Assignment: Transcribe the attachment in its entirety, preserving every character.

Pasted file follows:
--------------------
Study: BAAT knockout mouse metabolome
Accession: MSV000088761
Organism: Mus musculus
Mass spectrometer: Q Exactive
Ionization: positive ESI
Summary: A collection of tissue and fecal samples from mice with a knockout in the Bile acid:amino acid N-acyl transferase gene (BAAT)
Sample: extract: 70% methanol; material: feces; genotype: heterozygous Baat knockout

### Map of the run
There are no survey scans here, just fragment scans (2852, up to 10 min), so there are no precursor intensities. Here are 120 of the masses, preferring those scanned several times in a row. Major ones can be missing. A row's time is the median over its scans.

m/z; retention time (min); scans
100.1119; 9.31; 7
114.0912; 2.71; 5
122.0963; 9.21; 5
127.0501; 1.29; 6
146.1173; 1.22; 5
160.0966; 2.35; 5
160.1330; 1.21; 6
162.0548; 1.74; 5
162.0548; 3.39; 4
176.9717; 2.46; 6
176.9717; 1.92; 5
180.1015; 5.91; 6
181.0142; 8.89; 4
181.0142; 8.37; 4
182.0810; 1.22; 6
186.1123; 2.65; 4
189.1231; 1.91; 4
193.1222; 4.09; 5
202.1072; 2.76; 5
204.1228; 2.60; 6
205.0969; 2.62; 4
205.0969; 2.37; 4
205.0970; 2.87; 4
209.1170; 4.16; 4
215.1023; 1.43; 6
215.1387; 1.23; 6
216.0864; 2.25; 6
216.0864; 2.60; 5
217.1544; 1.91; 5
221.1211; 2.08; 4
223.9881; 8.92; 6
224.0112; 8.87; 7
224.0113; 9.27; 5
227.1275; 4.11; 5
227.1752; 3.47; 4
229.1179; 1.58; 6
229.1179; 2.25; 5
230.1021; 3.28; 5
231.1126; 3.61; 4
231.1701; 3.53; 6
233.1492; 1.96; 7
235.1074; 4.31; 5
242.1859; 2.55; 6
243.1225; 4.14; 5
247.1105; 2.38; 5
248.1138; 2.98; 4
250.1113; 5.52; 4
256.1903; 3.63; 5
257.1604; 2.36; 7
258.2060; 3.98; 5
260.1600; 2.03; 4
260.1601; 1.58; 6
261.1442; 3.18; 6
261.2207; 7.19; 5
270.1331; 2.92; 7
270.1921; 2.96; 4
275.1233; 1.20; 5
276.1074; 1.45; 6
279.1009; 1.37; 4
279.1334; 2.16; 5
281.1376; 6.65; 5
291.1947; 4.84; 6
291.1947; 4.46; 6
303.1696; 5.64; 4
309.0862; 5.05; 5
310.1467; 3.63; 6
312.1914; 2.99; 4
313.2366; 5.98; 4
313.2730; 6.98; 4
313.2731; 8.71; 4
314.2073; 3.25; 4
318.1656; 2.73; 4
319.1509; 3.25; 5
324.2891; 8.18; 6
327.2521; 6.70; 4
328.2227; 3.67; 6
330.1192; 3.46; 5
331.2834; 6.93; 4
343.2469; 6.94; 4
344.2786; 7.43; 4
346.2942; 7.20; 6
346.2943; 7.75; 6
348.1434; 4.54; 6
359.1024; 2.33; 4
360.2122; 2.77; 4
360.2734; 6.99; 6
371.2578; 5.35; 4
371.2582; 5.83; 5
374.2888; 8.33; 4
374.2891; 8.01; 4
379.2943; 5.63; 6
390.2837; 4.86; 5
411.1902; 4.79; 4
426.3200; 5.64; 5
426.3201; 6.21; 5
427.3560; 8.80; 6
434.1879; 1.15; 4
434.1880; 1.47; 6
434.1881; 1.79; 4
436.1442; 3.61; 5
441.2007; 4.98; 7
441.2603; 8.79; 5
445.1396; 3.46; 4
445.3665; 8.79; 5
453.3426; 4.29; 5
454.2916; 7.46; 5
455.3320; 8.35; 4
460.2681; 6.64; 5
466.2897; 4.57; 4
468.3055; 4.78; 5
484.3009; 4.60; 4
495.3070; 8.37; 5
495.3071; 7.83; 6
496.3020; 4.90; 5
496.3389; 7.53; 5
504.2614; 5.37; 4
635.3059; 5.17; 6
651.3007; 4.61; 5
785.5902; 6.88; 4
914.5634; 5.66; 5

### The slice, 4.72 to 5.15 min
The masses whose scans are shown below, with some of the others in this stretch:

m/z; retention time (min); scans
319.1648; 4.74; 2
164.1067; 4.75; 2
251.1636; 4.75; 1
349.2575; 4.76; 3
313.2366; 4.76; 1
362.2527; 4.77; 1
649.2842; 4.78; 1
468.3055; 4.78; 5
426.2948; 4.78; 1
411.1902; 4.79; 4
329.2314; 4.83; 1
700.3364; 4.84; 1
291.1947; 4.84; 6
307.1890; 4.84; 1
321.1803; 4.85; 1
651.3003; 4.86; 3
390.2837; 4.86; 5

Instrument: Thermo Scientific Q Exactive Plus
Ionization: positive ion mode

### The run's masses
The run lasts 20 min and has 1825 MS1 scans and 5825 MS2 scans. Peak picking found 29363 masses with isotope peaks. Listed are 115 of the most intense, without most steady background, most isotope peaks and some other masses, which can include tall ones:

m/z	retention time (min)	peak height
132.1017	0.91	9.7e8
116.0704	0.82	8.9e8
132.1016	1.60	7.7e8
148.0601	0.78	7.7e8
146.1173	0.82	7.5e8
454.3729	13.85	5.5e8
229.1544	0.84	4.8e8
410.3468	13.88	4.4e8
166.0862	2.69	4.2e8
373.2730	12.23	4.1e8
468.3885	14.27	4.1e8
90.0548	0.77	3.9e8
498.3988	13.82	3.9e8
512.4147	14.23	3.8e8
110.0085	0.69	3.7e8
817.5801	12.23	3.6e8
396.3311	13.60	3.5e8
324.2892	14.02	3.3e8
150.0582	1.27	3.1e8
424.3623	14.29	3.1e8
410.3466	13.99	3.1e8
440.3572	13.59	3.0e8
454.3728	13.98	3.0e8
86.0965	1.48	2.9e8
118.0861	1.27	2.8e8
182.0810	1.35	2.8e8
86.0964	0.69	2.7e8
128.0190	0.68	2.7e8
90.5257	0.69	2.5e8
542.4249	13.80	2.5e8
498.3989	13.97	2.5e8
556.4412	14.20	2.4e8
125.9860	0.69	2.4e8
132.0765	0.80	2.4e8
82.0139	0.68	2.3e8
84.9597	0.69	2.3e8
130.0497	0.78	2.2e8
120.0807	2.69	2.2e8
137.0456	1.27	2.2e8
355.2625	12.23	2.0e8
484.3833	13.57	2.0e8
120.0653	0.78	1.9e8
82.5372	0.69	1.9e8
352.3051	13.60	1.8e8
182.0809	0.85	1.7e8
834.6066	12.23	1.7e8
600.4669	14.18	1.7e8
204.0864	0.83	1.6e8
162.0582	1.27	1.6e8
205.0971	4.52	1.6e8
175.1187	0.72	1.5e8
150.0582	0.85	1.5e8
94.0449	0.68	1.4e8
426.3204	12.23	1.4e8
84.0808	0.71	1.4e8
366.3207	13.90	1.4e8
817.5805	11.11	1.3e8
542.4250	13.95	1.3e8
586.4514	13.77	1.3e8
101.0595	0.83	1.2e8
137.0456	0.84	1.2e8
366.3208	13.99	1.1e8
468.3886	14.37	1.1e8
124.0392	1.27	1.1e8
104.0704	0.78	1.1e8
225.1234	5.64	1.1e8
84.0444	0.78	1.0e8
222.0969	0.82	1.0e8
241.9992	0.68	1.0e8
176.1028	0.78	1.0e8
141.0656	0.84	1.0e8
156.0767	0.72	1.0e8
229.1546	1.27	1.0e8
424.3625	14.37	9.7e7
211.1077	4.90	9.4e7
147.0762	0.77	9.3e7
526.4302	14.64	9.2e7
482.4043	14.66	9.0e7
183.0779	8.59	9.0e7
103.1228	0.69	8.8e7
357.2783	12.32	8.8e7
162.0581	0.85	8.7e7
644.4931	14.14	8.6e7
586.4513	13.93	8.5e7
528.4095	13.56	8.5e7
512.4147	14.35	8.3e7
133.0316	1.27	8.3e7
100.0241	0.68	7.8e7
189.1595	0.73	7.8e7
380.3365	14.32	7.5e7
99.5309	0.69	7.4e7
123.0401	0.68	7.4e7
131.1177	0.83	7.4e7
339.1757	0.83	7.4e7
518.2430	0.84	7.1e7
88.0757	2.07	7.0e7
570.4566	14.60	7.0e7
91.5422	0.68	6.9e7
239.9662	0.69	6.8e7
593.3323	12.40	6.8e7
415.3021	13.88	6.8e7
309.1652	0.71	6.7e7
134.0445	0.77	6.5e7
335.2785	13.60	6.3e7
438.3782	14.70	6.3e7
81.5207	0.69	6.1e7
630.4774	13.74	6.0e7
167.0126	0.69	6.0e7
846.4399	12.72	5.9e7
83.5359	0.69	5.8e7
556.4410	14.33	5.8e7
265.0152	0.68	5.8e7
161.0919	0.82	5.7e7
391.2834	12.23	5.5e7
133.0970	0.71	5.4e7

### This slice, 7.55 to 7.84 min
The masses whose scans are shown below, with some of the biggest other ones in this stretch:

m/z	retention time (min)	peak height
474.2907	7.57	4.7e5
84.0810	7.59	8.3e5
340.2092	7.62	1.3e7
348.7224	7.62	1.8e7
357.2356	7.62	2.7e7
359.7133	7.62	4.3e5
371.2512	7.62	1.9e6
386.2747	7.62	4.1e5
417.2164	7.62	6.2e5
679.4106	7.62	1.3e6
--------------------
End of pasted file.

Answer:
Study: BAAT knockout mouse metabolome
Accession: MSV000088761
Organism: Mus musculus
Mass spectrometer: Q Exactive
Ionization: positive ESI
Summary: A collection of tissue and fecal samples from mice with a knockout in the Bile acid:amino acid N-acyl transferase gene (BAAT)
Sample: extract: 70% methanol; material: feces; genotype: heterozygous Baat knockout

### Map of the run
There are no survey scans here, just fragment scans (2852, up to 10 min), so there are no precursor intensities. Here are 120 of the masses, preferring those scanned several times in a row. Major ones can be missing. A row's time is the median over its scans.

m/z; retention time (min); scans
100.1119; 9.31; 7
114.0912; 2.71; 5
122.0963; 9.21; 5
127.0501; 1.29; 6
146.1173; 1.22; 5
160.0966; 2.35; 5
160.1330; 1.21; 6
162.0548; 1.74; 5
162.0548; 3.39; 4
176.9717; 2.46; 6
176.9717; 1.92; 5
180.1015; 5.91; 6
181.0142; 8.89; 4
181.0142; 8.37; 4
182.0810; 1.22; 6
186.1123; 2.65; 4
189.1231; 1.91; 4
193.1222; 4.09; 5
202.1072; 2.76; 5
204.1228; 2.60; 6
205.0969; 2.62; 4
205.0969; 2.37; 4
205.0970; 2.87; 4
209.1170; 4.16; 4
215.1023; 1.43; 6
215.1387; 1.23; 6
216.0864; 2.25; 6
216.0864; 2.60; 5
217.1544; 1.91; 5
221.1211; 2.08; 4
223.9881; 8.92; 6
224.0112; 8.87; 7
224.0113; 9.27; 5
227.1275; 4.11; 5
227.1752; 3.47; 4
229.1179; 1.58; 6
229.1179; 2.25; 5
230.1021; 3.28; 5
231.1126; 3.61; 4
231.1701; 3.53; 6
233.1492; 1.96; 7
235.1074; 4.31; 5
242.1859; 2.55; 6
243.1225; 4.14; 5
247.1105; 2.38; 5
248.1138; 2.98; 4
250.1113; 5.52; 4
256.1903; 3.63; 5
257.1604; 2.36; 7
258.2060; 3.98; 5
260.1600; 2.03; 4
260.1601; 1.58; 6
261.1442; 3.18; 6
261.2207; 7.19; 5
270.1331; 2.92; 7
270.1921; 2.96; 4
275.1233; 1.20; 5
276.1074; 1.45; 6
279.1009; 1.37; 4
279.1334; 2.16; 5
281.1376; 6.65; 5
291.1947; 4.84; 6
291.1947; 4.46; 6
303.1696; 5.64; 4
309.0862; 5.05; 5
310.1467; 3.63; 6
312.1914; 2.99; 4
313.2366; 5.98; 4
313.2730; 6.98; 4
313.2731; 8.71; 4
314.2073; 3.25; 4
318.1656; 2.73; 4
319.1509; 3.25; 5
324.2891; 8.18; 6
327.2521; 6.70; 4
328.2227; 3.67; 6
330.1192; 3.46; 5
331.2834; 6.93; 4
343.2469; 6.94; 4
344.2786; 7.43; 4
346.2942; 7.20; 6
346.2943; 7.75; 6
348.1434; 4.54; 6
359.1024; 2.33; 4
360.2122; 2.77; 4
360.2734; 6.99; 6
371.2578; 5.35; 4
371.2582; 5.83; 5
374.2888; 8.33; 4
374.2891; 8.01; 4
379.2943; 5.63; 6
390.2837; 4.86; 5
411.1902; 4.79; 4
426.3200; 5.64; 5
426.3201; 6.21; 5
427.3560; 8.80; 6
434.1879; 1.15; 4
434.1880; 1.47; 6
434.1881; 1.79; 4
436.1442; 3.61; 5
441.2007; 4.98; 7
441.2603; 8.79; 5
445.1396; 3.46; 4
445.3665; 8.79; 5
453.3426; 4.29; 5
454.2916; 7.46; 5
455.3320; 8.35; 4
460.2681; 6.64; 5
466.2897; 4.57; 4
468.3055; 4.78; 5
484.3009; 4.60; 4
495.3070; 8.37; 5
495.3071; 7.83; 6
496.3020; 4.90; 5
496.3389; 7.53; 5
504.2614; 5.37; 4
635.3059; 5.17; 6
651.3007; 4.61; 5
785.5902; 6.88; 4
914.5634; 5.66; 5

### The slice, 4.72 to 5.15 min
The masses whose scans are shown below, with some of the others in this stretch:

m/z; retention time (min); scans
319.1648; 4.74; 2
164.1067; 4.75; 2
251.1636; 4.75; 1
349.2575; 4.76; 3
313.2366; 4.76; 1
362.2527; 4.77; 1
649.2842; 4.78; 1
468.3055; 4.78; 5
426.2948; 4.78; 1
411.1902; 4.79; 4
329.2314; 4.83; 1
700.3364; 4.84; 1
291.1947; 4.84; 6
307.1890; 4.84; 1
321.1803; 4.85; 1
651.3003; 4.86; 3
390.2837; 4.86; 5

Instrument: Thermo Scientific Q Exactive Plus
Ionization: positive ion mode

### The run's masses
The run lasts 20 min and has 1825 MS1 scans and 5825 MS2 scans. Peak picking found 29363 masses with isotope peaks. Listed are 115 of the most intense, without most steady background, most isotope peaks and some other masses, which can include tall ones:

m/z	retention time (min)	peak height
132.1017	0.91	9.7e8
116.0704	0.82	8.9e8
132.1016	1.60	7.7e8
148.0601	0.78	7.7e8
146.1173	0.82	7.5e8
454.3729	13.85	5.5e8
229.1544	0.84	4.8e8
410.3468	13.88	4.4e8
166.0862	2.69	4.2e8
373.2730	12.23	4.1e8
468.3885	14.27	4.1e8
90.0548	0.77	3.9e8
498.3988	13.82	3.9e8
512.4147	14.23	3.8e8
110.0085	0.69	3.7e8
817.5801	12.23	3.6e8
396.3311	13.60	3.5e8
324.2892	14.02	3.3e8
150.0582	1.27	3.1e8
424.3623	14.29	3.1e8
410.3466	13.99	3.1e8
440.3572	13.59	3.0e8
454.3728	13.98	3.0e8
86.0965	1.48	2.9e8
118.0861	1.27	2.8e8
182.0810	1.35	2.8e8
86.0964	0.69	2.7e8
128.0190	0.68	2.7e8
90.5257	0.69	2.5e8
542.4249	13.80	2.5e8
498.3989	13.97	2.5e8
556.4412	14.20	2.4e8
125.9860	0.69	2.4e8
132.0765	0.80	2.4e8
82.0139	0.68	2.3e8
84.9597	0.69	2.3e8
130.0497	0.78	2.2e8
120.0807	2.69	2.2e8
137.0456	1.27	2.2e8
355.2625	12.23	2.0e8
484.3833	13.57	2.0e8
120.0653	0.78	1.9e8
82.5372	0.69	1.9e8
352.3051	13.60	1.8e8
182.0809	0.85	1.7e8
834.6066	12.23	1.7e8
600.4669	14.18	1.7e8
204.0864	0.83	1.6e8
162.0582	1.27	1.6e8
205.0971	4.52	1.6e8
175.1187	0.72	1.5e8
150.0582	0.85	1.5e8
94.0449	0.68	1.4e8
426.3204	12.23	1.4e8
84.0808	0.71	1.4e8
366.3207	13.90	1.4e8
817.5805	11.11	1.3e8
542.4250	13.95	1.3e8
586.4514	13.77	1.3e8
101.0595	0.83	1.2e8
137.0456	0.84	1.2e8
366.3208	13.99	1.1e8
468.3886	14.37	1.1e8
124.0392	1.27	1.1e8
104.0704	0.78	1.1e8
225.1234	5.64	1.1e8
84.0444	0.78	1.0e8
222.0969	0.82	1.0e8
241.9992	0.68	1.0e8
176.1028	0.78	1.0e8
141.0656	0.84	1.0e8
156.0767	0.72	1.0e8
229.1546	1.27	1.0e8
424.3625	14.37	9.7e7
211.1077	4.90	9.4e7
147.0762	0.77	9.3e7
526.4302	14.64	9.2e7
482.4043	14.66	9.0e7
183.0779	8.59	9.0e7
103.1228	0.69	8.8e7
357.2783	12.32	8.8e7
162.0581	0.85	8.7e7
644.4931	14.14	8.6e7
586.4513	13.93	8.5e7
528.4095	13.56	8.5e7
512.4147	14.35	8.3e7
133.0316	1.27	8.3e7
100.0241	0.68	7.8e7
189.1595	0.73	7.8e7
380.3365	14.32	7.5e7
99.5309	0.69	7.4e7
123.0401	0.68	7.4e7
131.1177	0.83	7.4e7
339.1757	0.83	7.4e7
518.2430	0.84	7.1e7
88.0757	2.07	7.0e7
570.4566	14.60	7.0e7
91.5422	0.68	6.9e7
239.9662	0.69	6.8e7
593.3323	12.40	6.8e7
415.3021	13.88	6.8e7
309.1652	0.71	6.7e7
134.0445	0.77	6.5e7
335.2785	13.60	6.3e7
438.3782	14.70	6.3e7
81.5207	0.69	6.1e7
630.4774	13.74	6.0e7
167.0126	0.69	6.0e7
846.4399	12.72	5.9e7
83.5359	0.69	5.8e7
556.4410	14.33	5.8e7
265.0152	0.68	5.8e7
161.0919	0.82	5.7e7
391.2834	12.23	5.5e7
133.0970	0.71	5.4e7

### This slice, 7.55 to 7.84 min
The masses whose scans are shown below, with some of the biggest other ones in this stretch:

m/z	retention time (min)	peak height
474.2907	7.57	4.7e5
84.0810	7.59	8.3e5
340.2092	7.62	1.3e7
348.7224	7.62	1.8e7
357.2356	7.62	2.7e7
359.7133	7.62	4.3e5
371.2512	7.62	1.9e6
386.2747	7.62	4.1e5
417.2164	7.62	6.2e5
679.4106	7.62	1.3e6